New CSB video shows dangers of hydraulic shock in ammonia refrigeration systems
The U.S. Chemical Safety Board (CSB) has released a safety video detailing key lessons from the release of 32,000 pounds of anhydrous ammonia that occurred at Millard Refrigerated Services Inc. on August 23, 2010. The accident resulted in over 150 exposures to offsite workers, thirty of which were hospitalized – four in an intensive care unit.
The newly released seven-minute safety video, entitled “Shock to the System,” includes a detailed 3D animation of the events that led up the resulting ammonia release. The video is based on the CSB’s recent safety bulletin entitled “Key Lessons for Preventing Hydraulic Shock in Industrial Refrigeration Systems.”
Chairperson Rafael Moure-Eraso said, “The CSB’s new safety video is a valuable tool intended for use at the large number of facilities that utilize anhydrous ammonia. The key lessons learned from our investigation – examined in our report and in this video -- can help facilities prevent a similar accident from occurring due to hydraulic shock.”
What investigators found
The CSB’s investigation found that the day prior to the accident the Millard facility experienced a loss of power that lasted more than seven hours. During that time the refrigeration system was shut down. The next day, on August 23, 2010, the system regained power and was up and running, though operators reported certain problems. While doing some troubleshooting an operator cleared alarms in the control system, which reset the refrigeration cycle on a group of freezer evaporators that were in the process of defrosting.
High pressure and low temps
This resulted in both hot, high-pressure gas and extremely low temperature liquid ammonia to be present in the coils and associated piping at the same time. This caused the hot high-pressure ammonia gas to rapidly condense into a liquid. Because liquid ammonia takes up less volume than ammonia gas – a vacuum was created where the gas had condensed.
The sudden pressure drop sent a wave of liquid ammonia through the piping – causing a sudden pressure surge known as “hydraulic shock.”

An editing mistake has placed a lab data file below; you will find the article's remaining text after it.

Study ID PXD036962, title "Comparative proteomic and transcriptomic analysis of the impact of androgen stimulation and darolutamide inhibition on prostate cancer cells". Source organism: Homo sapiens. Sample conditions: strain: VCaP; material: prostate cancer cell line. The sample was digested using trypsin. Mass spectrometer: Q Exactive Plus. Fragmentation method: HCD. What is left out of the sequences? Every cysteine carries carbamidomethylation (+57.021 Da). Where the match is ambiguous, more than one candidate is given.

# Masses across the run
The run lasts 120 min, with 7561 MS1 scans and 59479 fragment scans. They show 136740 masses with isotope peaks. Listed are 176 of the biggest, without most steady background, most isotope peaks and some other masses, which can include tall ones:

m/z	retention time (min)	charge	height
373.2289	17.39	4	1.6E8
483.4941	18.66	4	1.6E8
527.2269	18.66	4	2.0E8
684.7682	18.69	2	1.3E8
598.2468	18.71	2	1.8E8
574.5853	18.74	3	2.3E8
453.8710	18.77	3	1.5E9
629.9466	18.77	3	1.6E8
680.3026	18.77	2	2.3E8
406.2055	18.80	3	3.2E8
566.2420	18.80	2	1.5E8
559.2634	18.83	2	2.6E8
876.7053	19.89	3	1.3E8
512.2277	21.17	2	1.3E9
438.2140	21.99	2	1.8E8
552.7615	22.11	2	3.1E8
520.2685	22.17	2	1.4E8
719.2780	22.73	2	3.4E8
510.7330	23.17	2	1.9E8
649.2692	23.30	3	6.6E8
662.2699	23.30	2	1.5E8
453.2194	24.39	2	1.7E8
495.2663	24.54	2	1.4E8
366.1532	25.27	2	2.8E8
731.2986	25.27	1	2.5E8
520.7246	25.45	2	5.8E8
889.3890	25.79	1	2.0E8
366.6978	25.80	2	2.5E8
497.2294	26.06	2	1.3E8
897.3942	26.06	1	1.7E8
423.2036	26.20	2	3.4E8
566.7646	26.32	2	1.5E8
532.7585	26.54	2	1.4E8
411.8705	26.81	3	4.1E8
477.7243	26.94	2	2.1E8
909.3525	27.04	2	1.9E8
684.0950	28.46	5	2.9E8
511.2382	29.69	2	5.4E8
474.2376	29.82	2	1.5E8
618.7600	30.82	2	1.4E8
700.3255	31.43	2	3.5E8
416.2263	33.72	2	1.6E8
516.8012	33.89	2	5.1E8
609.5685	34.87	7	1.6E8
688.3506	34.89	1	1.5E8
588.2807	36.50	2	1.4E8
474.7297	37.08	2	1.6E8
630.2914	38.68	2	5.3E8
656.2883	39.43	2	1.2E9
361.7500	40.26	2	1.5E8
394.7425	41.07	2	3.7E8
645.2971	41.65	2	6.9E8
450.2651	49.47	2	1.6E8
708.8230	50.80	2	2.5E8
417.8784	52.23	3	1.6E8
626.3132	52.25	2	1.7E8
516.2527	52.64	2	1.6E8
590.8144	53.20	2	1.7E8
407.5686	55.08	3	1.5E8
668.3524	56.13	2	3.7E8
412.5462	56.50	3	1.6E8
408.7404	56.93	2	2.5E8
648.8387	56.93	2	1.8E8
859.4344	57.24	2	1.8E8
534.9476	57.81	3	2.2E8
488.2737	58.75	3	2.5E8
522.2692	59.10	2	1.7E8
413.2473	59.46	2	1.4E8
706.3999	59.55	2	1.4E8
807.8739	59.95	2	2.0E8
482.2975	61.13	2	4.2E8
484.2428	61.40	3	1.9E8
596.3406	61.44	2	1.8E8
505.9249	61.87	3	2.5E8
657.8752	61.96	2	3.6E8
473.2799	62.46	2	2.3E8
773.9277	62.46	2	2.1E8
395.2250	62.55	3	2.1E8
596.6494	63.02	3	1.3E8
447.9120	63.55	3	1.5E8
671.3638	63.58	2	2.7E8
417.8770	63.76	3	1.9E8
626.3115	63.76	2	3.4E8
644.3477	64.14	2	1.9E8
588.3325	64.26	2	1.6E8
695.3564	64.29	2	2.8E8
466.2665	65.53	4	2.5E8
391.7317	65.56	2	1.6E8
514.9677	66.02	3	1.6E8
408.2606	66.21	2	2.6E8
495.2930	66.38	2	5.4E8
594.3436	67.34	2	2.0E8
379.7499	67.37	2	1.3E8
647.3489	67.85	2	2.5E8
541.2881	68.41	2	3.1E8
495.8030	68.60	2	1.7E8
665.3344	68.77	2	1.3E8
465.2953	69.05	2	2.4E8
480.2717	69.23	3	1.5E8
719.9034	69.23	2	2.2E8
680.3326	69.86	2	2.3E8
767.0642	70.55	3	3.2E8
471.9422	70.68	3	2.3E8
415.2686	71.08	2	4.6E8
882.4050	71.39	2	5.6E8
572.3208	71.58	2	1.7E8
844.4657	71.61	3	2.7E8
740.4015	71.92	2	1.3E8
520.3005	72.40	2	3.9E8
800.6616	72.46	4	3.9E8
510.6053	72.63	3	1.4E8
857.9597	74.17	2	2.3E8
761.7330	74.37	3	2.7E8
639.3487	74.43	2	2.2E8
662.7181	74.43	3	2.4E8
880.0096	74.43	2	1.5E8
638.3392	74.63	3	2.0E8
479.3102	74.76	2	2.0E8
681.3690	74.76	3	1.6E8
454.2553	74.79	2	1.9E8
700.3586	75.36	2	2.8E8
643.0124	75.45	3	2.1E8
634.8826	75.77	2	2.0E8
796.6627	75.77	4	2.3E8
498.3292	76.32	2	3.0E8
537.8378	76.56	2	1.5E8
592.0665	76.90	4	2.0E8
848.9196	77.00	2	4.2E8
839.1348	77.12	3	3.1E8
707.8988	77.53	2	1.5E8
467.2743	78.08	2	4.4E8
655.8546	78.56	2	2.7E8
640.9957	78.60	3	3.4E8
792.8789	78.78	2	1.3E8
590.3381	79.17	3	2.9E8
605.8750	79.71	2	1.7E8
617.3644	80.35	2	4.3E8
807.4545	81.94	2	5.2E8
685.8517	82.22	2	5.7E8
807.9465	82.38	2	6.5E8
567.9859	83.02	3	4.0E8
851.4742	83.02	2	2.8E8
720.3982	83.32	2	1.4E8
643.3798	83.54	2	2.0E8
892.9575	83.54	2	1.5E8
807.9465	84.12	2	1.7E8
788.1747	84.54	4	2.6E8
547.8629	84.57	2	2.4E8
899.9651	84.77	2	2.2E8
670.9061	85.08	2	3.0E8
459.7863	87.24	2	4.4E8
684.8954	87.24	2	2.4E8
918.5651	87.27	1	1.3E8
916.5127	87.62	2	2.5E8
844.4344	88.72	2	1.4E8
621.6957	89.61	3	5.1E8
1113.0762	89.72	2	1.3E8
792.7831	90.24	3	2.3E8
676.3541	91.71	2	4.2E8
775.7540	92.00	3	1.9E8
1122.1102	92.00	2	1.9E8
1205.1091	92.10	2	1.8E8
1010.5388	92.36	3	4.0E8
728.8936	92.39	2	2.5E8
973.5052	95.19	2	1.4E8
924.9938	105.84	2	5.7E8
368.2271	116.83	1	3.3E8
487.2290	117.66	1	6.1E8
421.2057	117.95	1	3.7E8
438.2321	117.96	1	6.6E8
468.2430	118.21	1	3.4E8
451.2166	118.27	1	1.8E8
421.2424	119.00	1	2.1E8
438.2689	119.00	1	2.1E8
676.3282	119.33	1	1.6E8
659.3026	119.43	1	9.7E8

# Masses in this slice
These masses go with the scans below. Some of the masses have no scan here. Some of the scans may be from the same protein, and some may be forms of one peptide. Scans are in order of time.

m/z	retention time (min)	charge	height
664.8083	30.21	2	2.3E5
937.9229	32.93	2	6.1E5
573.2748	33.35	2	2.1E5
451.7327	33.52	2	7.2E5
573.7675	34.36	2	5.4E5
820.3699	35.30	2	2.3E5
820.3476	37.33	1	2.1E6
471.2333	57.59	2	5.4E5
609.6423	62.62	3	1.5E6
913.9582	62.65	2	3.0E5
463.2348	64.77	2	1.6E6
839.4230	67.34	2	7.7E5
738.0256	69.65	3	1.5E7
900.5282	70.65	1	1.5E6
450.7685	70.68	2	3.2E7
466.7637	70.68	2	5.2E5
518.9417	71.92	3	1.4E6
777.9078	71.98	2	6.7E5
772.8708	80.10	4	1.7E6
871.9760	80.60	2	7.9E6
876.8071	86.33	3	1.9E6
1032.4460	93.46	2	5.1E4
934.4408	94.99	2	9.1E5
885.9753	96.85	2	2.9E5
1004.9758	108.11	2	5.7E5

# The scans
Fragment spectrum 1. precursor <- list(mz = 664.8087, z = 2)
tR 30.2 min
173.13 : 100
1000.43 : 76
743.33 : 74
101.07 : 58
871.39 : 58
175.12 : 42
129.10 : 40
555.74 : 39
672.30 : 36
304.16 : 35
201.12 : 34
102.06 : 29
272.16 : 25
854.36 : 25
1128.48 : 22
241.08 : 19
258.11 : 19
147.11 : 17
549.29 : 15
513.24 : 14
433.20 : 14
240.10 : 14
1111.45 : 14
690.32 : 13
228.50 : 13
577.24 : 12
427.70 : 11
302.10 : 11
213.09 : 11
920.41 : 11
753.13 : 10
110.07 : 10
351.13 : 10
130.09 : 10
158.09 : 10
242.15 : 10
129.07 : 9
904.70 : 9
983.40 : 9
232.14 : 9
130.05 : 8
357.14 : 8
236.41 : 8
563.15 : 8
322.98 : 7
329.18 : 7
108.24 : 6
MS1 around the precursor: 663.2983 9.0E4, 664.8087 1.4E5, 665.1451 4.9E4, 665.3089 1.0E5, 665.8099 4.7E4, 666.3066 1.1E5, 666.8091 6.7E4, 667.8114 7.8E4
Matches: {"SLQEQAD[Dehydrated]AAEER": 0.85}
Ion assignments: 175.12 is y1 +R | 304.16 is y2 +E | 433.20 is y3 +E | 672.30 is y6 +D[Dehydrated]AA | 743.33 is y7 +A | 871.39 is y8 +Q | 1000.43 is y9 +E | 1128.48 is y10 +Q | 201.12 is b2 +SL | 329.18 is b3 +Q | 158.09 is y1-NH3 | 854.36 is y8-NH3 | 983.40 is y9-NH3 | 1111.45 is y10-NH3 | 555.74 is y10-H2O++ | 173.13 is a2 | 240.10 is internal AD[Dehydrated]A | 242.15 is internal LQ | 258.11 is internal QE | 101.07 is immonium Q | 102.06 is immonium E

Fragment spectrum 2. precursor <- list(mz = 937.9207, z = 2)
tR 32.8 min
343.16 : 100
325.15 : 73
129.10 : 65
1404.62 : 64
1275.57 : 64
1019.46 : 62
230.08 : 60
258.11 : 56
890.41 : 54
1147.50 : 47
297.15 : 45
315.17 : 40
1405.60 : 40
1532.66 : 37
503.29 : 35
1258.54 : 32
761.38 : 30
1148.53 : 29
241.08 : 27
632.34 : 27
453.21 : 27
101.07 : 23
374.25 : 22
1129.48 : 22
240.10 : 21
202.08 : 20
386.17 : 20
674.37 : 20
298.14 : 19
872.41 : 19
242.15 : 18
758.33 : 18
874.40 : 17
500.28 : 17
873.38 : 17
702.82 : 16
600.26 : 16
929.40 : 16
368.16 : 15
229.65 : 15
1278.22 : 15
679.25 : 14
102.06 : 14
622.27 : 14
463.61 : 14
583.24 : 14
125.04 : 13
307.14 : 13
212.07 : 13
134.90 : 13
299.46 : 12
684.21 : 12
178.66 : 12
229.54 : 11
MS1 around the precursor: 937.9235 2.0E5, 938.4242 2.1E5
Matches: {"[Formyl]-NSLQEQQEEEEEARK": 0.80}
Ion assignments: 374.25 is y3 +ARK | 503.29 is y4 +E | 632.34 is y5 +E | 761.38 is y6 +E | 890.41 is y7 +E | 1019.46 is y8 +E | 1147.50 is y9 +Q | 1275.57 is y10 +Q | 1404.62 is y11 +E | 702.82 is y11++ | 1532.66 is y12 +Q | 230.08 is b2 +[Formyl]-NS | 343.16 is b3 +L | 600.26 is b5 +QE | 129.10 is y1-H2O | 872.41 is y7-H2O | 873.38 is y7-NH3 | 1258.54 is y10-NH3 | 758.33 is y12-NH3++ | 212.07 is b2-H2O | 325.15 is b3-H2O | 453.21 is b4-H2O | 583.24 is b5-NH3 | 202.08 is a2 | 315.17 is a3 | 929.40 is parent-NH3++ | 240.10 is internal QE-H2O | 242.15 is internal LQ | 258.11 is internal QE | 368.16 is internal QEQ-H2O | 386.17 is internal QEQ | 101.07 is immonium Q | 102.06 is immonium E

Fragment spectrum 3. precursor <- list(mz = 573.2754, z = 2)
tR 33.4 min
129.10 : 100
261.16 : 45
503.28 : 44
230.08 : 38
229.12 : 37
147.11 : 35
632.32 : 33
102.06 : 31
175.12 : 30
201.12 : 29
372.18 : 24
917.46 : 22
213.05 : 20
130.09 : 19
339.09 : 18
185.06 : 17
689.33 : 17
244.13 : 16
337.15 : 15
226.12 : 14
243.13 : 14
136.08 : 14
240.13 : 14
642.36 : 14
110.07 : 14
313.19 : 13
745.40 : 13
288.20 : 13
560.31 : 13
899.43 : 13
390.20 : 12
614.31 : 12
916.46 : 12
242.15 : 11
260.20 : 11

This abnormal transient condition results in a sharp pressure rise with the potential to cause catastrophic failure of piping, valves, and other components. Often prior to a hydraulic shock incident there is an audible “hammering” in refrigeration piping.
A catastrophic fail
CSB Investigator Tyler said, “The CSB’s animation details how the pressure surge ruptured the evaporator piping manifold inside one of the freezers causing a roof-mounted 12-inch suction pipe to catastrophically fail, resulting in the release of more than 32,000 pounds of anhydrous ammonia and its associated 12-inch piping on the roof of the facility.”
The release resulted in injuries to a Millard employee when he fell while attempting to escape from a crane after it became engulfed in the traveling ammonia cloud. The large cloud traveled a quarter mile from the facility south toward an area where 800 contractors were working outdoors at a clean-up site for the Deepwater Horizon oil spill. A total of 152 offsite workers and ship crew members reported symptomatic illnesses from ammonia exposure. Thirty two of the offsite workers required hospitalization, four of them in an intensive care unit.
The big mistake
The video presents the key lessons learned from the CSB’s investigation including avoiding the manual interruption of evaporators in defrost and requiring control systems to be equipped with password protection to ensure only trained and authorized personnel have the authority to manually override systems. On the day of the incident, the control system did not recognize that the evaporator was already in the process of defrosting, and allowed an operator to manually restart the refrigeration cycle without removing the hot ammonia gas from the evaporator coil.
A design problem
The CSB also found that the evaporators at the Millard facility were designed so that one set of valves controlled four separate evaporator coils. As a result, the contents of all four coils connected to that valve group were involved in the hydraulic shock event – leading to a larger, more hazardous pressure surge. As a result, the CSB notes that when designing ammonia refrigeration systems each evaporator coil should be controlled by a separate set of valves.
The wrong decision
And the CSB found that immediately after discovering the ammonia release, a decision was made to isolate the source of the leak while the refrigeration system was still operating instead of initiating an emergency shutdown. Shutting down the refrigeration system may have resulted in a smaller release, since all other ammonia-containing equipment associated with the failed rooftop piping continued to operate. A final key lesson from the CSB’s investigation is that an emergency shutdown should be activated in the event of an ammonia release if a leak cannot be promptly isolated and controlled. Doing so can greatly reduce the amount of ammonia released during an accident.